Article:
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Photo: Sony Worldwide Studios chief Shuhei Yoshida demonstrates the company's new PlayStation Vita during a speech at the Tokyo Game Show on Thursday. Credit: Koji Sasahara / Associated Press

Sony slices price of PlayStation 3 game console

Sony PlayStation 3

In a move that could give video-game sales a much-needed adrenaline boost, Sony Corp. has knocked $50 off the price of its PlayStation 3 game console.

The price drop, announced at the Gamescon conference in Germany, applies to both the 160-gigabyte and the 320-gig version, which will sell for $249.99 and $299.99 respectively. The console launched in November 2006 at $499.99 for a 20-gig model and $599.99 for a 60-gig machine.

"The new price will make the PS3 more accessible than ever before," said Jack Tretton, president of Sony's PlayStation business, in a company blog post.

It's also expected to help sales of video games, which have been hammered by an anemic global economy that has caused consumers to pull back on discretionary spending. In July, for example, U.S. sales of console and computer games hit their lowest mark since October 2006, according to market research firm NPD Group.

Among the three major console manufacturers, Nintendo Co. has been hit hardest as demand for its Wii has dried up. Sales of Nintendo's newest console, the handheld 3DS launched in March at $349.95, have been so lackluster that the Japanese company has been forced to chop the price twice, down to $169.99. That prompted complaints from buyers who paid full price just a few months earlier, and led to a formal apology from Nintendo Chief Executive Satoru Iwata.

Though sales of the PS3 have grown steadily since its introduction five years ago, Sony has not been immune to the current weakness in consumer spending. The company sold 145,000 PS3s in July, down from 215,000 a year earlier, when the platform got a sales lift from its last price cut in June 2010.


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-- Alex Pham

Photo: A person plays a video game at a Sony Playstation in the Sony's flagship store in Berlin, April 27, 2011. Credit: Thomas Peter/Reuters

Sony PlayStation Vita pushed into 2012 for U.S. and Europe

PlayStation Vita

Sony's launch of its PlayStation Vita handheld gaming system won't occur this holiday season in the U.S. and is now being pushed into 2012.

The new gaming system, which will be a follow-up to both the successful but aging PlayStation Portable (PSP) and the slow-selling PSP Go, was previously expected to hit retailers in the U.S. and Europe by the end of the year.

That will no longer be the case, Sony Executive Deputy President Kazuo Hirai told Bloomberg on Thursday. He added, however, that the Vita will launch in Japan before the end of the year.

By not having the Vita in U.S. and European stores this holiday shopping season, Sony is passing up on a chance to rake in big sales.

Bloomberg noted that Sony took in more than 40% its revenue last fiscal year from Christmas sales in the two regions -- something it sorely needs after eight straight years of losses from its Bravia TV unit and costs of more than $172 million related to hacking attacks against the company this year. The cyber attacks have cost Sony nearly as much as the company suffered in damage from the earthquake and tsunami that struck Japan in March.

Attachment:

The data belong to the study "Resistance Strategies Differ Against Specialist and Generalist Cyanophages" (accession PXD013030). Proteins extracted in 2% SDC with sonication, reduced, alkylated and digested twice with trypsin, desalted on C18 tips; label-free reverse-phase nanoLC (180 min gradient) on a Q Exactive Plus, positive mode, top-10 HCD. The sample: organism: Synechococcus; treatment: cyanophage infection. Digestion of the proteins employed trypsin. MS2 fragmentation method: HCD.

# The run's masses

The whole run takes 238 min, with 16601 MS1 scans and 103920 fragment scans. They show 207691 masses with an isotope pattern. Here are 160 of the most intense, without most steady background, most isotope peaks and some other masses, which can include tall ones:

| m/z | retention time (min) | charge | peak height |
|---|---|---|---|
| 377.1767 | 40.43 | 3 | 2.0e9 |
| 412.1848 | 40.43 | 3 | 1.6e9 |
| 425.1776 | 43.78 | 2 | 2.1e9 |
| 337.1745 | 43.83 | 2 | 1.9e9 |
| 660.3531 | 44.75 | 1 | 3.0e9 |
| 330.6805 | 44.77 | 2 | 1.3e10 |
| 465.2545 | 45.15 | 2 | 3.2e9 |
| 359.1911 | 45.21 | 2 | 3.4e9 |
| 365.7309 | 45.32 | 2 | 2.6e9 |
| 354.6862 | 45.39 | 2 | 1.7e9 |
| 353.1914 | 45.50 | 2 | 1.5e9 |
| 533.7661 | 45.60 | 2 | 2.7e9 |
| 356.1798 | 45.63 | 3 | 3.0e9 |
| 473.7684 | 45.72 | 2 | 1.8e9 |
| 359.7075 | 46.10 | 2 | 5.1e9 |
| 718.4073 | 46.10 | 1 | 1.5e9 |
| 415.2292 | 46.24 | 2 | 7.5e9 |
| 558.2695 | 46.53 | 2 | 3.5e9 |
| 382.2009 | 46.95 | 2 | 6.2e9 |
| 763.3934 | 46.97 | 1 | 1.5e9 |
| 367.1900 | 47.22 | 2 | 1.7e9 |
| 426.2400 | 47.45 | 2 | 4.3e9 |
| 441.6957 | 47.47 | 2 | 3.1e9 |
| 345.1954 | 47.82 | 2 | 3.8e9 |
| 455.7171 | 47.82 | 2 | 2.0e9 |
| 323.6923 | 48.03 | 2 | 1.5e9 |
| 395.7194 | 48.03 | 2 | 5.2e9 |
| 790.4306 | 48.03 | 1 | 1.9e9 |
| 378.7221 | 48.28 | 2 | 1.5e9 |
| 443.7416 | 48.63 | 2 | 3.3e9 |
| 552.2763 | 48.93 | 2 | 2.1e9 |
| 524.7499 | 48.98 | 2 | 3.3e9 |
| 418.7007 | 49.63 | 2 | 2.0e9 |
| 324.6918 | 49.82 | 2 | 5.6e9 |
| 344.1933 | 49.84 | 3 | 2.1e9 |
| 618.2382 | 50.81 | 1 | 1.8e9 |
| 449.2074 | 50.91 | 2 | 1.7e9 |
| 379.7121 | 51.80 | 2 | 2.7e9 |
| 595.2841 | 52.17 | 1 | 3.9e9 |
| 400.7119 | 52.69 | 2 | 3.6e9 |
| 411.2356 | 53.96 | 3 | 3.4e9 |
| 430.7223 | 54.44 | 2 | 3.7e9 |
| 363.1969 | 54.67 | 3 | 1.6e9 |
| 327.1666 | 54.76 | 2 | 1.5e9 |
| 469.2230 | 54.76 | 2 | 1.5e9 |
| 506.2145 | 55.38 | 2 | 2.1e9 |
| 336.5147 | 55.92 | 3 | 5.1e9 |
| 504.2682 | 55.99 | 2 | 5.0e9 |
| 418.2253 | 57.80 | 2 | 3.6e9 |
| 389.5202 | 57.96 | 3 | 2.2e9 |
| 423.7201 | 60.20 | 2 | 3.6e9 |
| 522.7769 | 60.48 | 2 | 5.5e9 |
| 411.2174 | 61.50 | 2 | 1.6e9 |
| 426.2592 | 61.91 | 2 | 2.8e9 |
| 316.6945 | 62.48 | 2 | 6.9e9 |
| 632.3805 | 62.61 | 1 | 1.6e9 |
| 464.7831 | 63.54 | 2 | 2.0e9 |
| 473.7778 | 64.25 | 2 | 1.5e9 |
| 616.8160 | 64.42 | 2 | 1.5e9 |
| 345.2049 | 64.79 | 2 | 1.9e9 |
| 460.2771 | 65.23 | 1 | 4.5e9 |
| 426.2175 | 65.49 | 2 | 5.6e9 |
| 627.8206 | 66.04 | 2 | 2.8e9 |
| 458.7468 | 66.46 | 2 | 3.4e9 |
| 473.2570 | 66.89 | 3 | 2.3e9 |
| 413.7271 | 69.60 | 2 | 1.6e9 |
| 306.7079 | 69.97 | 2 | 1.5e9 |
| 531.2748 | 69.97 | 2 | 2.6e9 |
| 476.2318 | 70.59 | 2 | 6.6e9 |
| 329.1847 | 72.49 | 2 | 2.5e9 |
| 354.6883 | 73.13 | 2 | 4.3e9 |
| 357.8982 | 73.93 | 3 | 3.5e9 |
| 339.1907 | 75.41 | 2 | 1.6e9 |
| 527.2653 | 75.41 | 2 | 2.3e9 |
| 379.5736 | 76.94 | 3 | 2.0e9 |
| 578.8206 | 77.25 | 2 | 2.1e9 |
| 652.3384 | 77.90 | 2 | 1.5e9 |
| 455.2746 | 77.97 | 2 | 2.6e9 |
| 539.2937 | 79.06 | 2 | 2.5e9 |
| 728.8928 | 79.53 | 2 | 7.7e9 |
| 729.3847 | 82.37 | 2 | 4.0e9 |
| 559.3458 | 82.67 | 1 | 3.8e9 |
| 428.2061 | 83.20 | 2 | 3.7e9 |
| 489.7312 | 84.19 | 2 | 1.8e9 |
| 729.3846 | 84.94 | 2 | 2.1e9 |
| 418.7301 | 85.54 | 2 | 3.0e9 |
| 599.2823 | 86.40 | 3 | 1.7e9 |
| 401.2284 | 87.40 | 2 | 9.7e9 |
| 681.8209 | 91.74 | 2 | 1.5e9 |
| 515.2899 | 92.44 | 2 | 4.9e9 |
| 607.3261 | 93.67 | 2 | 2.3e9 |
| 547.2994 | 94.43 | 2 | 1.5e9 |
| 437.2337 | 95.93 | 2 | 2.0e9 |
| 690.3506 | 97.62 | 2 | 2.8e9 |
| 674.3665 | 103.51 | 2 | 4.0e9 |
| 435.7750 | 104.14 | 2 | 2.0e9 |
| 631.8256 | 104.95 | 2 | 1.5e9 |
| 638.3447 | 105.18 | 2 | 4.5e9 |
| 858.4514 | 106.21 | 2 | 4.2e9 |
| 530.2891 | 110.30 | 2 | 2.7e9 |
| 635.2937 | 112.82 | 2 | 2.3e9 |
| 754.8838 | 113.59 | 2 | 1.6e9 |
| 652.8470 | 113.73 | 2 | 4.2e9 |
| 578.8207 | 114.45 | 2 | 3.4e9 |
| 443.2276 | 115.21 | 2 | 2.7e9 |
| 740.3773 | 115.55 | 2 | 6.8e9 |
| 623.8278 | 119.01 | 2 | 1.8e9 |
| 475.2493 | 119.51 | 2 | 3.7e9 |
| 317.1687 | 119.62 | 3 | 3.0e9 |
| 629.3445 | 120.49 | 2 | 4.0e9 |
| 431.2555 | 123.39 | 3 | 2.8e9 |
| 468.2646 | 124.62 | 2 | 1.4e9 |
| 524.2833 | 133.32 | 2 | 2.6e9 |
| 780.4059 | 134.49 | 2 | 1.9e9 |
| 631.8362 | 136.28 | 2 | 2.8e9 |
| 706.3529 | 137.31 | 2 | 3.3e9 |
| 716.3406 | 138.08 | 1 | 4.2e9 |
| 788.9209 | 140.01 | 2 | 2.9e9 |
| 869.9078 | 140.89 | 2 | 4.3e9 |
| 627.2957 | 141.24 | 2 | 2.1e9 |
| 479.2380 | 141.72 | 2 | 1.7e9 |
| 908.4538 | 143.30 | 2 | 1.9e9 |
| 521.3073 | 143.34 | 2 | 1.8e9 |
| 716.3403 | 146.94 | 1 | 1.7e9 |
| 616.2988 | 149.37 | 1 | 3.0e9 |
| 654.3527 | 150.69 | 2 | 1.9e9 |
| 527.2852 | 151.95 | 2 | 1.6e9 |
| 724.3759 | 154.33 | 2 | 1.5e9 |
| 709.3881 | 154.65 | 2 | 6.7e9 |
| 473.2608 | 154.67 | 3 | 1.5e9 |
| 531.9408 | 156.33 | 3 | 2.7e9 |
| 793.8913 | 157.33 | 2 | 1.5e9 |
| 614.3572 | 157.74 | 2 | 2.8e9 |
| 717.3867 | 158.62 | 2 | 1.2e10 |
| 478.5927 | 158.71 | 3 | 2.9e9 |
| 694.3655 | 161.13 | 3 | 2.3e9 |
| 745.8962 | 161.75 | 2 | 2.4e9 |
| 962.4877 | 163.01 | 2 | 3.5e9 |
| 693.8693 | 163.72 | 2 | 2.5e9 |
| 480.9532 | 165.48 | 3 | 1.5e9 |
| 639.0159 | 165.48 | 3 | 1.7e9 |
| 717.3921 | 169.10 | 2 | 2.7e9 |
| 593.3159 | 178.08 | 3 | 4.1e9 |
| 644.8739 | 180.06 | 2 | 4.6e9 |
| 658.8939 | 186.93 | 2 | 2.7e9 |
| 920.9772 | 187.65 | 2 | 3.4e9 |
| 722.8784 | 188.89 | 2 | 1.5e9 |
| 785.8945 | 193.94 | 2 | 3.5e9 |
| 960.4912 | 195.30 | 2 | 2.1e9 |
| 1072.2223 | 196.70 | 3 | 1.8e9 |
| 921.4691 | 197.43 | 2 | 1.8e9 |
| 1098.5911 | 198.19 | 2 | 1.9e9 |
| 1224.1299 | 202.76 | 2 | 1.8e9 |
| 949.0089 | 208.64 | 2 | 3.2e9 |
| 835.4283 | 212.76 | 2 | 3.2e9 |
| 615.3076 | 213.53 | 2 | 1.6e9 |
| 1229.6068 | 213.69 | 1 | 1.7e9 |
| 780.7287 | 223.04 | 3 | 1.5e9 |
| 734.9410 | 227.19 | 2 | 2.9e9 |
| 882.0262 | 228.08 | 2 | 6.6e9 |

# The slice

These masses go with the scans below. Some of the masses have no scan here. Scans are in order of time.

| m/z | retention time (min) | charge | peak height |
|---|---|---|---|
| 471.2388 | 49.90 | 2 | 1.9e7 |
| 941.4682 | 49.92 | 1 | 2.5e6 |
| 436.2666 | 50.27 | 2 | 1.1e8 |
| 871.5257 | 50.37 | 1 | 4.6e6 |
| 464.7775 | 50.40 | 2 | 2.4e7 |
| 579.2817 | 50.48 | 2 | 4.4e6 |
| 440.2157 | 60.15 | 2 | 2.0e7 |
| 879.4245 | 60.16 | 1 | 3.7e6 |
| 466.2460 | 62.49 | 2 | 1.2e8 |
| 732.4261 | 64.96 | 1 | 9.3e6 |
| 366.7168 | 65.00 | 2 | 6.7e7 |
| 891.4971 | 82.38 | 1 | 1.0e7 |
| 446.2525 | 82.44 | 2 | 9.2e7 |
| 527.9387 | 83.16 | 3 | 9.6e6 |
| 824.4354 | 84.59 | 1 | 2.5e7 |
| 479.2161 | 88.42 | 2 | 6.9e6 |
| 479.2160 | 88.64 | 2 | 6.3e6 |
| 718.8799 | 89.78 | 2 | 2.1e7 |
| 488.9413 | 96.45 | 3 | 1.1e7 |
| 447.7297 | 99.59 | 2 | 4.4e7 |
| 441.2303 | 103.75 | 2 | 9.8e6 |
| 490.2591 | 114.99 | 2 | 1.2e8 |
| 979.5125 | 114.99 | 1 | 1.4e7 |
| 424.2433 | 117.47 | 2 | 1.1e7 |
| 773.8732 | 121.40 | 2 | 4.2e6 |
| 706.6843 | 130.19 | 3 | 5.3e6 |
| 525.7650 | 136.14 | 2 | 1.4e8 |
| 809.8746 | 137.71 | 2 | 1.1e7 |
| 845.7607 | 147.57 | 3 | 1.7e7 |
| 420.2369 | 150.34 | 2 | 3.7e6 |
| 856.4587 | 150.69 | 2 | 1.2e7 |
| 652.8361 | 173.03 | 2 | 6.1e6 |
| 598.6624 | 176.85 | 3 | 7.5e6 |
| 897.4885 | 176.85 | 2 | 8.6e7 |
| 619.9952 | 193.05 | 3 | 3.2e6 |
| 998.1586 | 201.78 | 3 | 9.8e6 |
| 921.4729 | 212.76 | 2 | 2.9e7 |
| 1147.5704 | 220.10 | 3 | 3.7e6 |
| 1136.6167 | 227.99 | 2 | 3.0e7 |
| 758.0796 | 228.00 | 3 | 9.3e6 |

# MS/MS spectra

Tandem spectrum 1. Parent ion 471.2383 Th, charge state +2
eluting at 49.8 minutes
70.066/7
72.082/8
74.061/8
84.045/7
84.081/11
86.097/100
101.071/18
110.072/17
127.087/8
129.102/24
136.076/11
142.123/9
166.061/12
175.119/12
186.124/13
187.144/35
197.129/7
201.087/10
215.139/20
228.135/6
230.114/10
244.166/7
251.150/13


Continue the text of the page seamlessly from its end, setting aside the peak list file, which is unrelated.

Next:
"The PlayStation business is a key pillar," Hirai told Bloomberg. "The video-game industry is evolving constantly. My expectation is for the PlayStation business to remain at the forefront of this very dynamic industry."

A look at the Vita's specs shows just how serious Sony is taking its gaming business.

The Vita will feature a 5-inch touch screen on the front of the unit and a touch pad on the back for controlling games using hand gestures (a move that can be considered a response to the rise of gaming on touch-screen smartphones). It will also have two cameras, one on the front and another on the back(features the Nintendo DS line has had for some time), that will be used for photos as well as augmented reality gaming.

Sony is also passing up an opportunity to overtake Nintendo as the leader in portable gaming console sales. Nintendo's new handheld, the 3DS, has yet to catch on with consumers and produce the blockbuster sales of its predecessors. So far, Nintendo has sold more than 4 million 3DS units worldwide. Last year, Nintendo sold 27 million units of the previous generations of DS consoles.

As a result, Nintendo is dropping the price of the 3DS to $169.99 from $249.99 starting Aug. 12.

Sony's Vita, when it enters the U.S. market, is set to sell for $249 or $300 in a 3G wireless model.

Hirai told Bloomberg that Sony has no plans to lower its launch price in reaction to Nintendo's move.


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Photo: Sony's PlayStation Vita at the E3 convention in Los Angeles in June. Credit: Fred Prouser / Reuters

Sony's free ID protection offer extended to July 31 for PlayStation, Qriocity users


Sony has extended the cutoff date for its free AllClear ID Plus identity protection offer for PlayStation Network and Qriocity users to July 31.

The Japanese consumer electronics giant first offered the AllClear ID Plus service at no charge in May to protect users who were affected by a massive hacking attack on Sony servers that affected more than 90 million user accounts across the company's online services.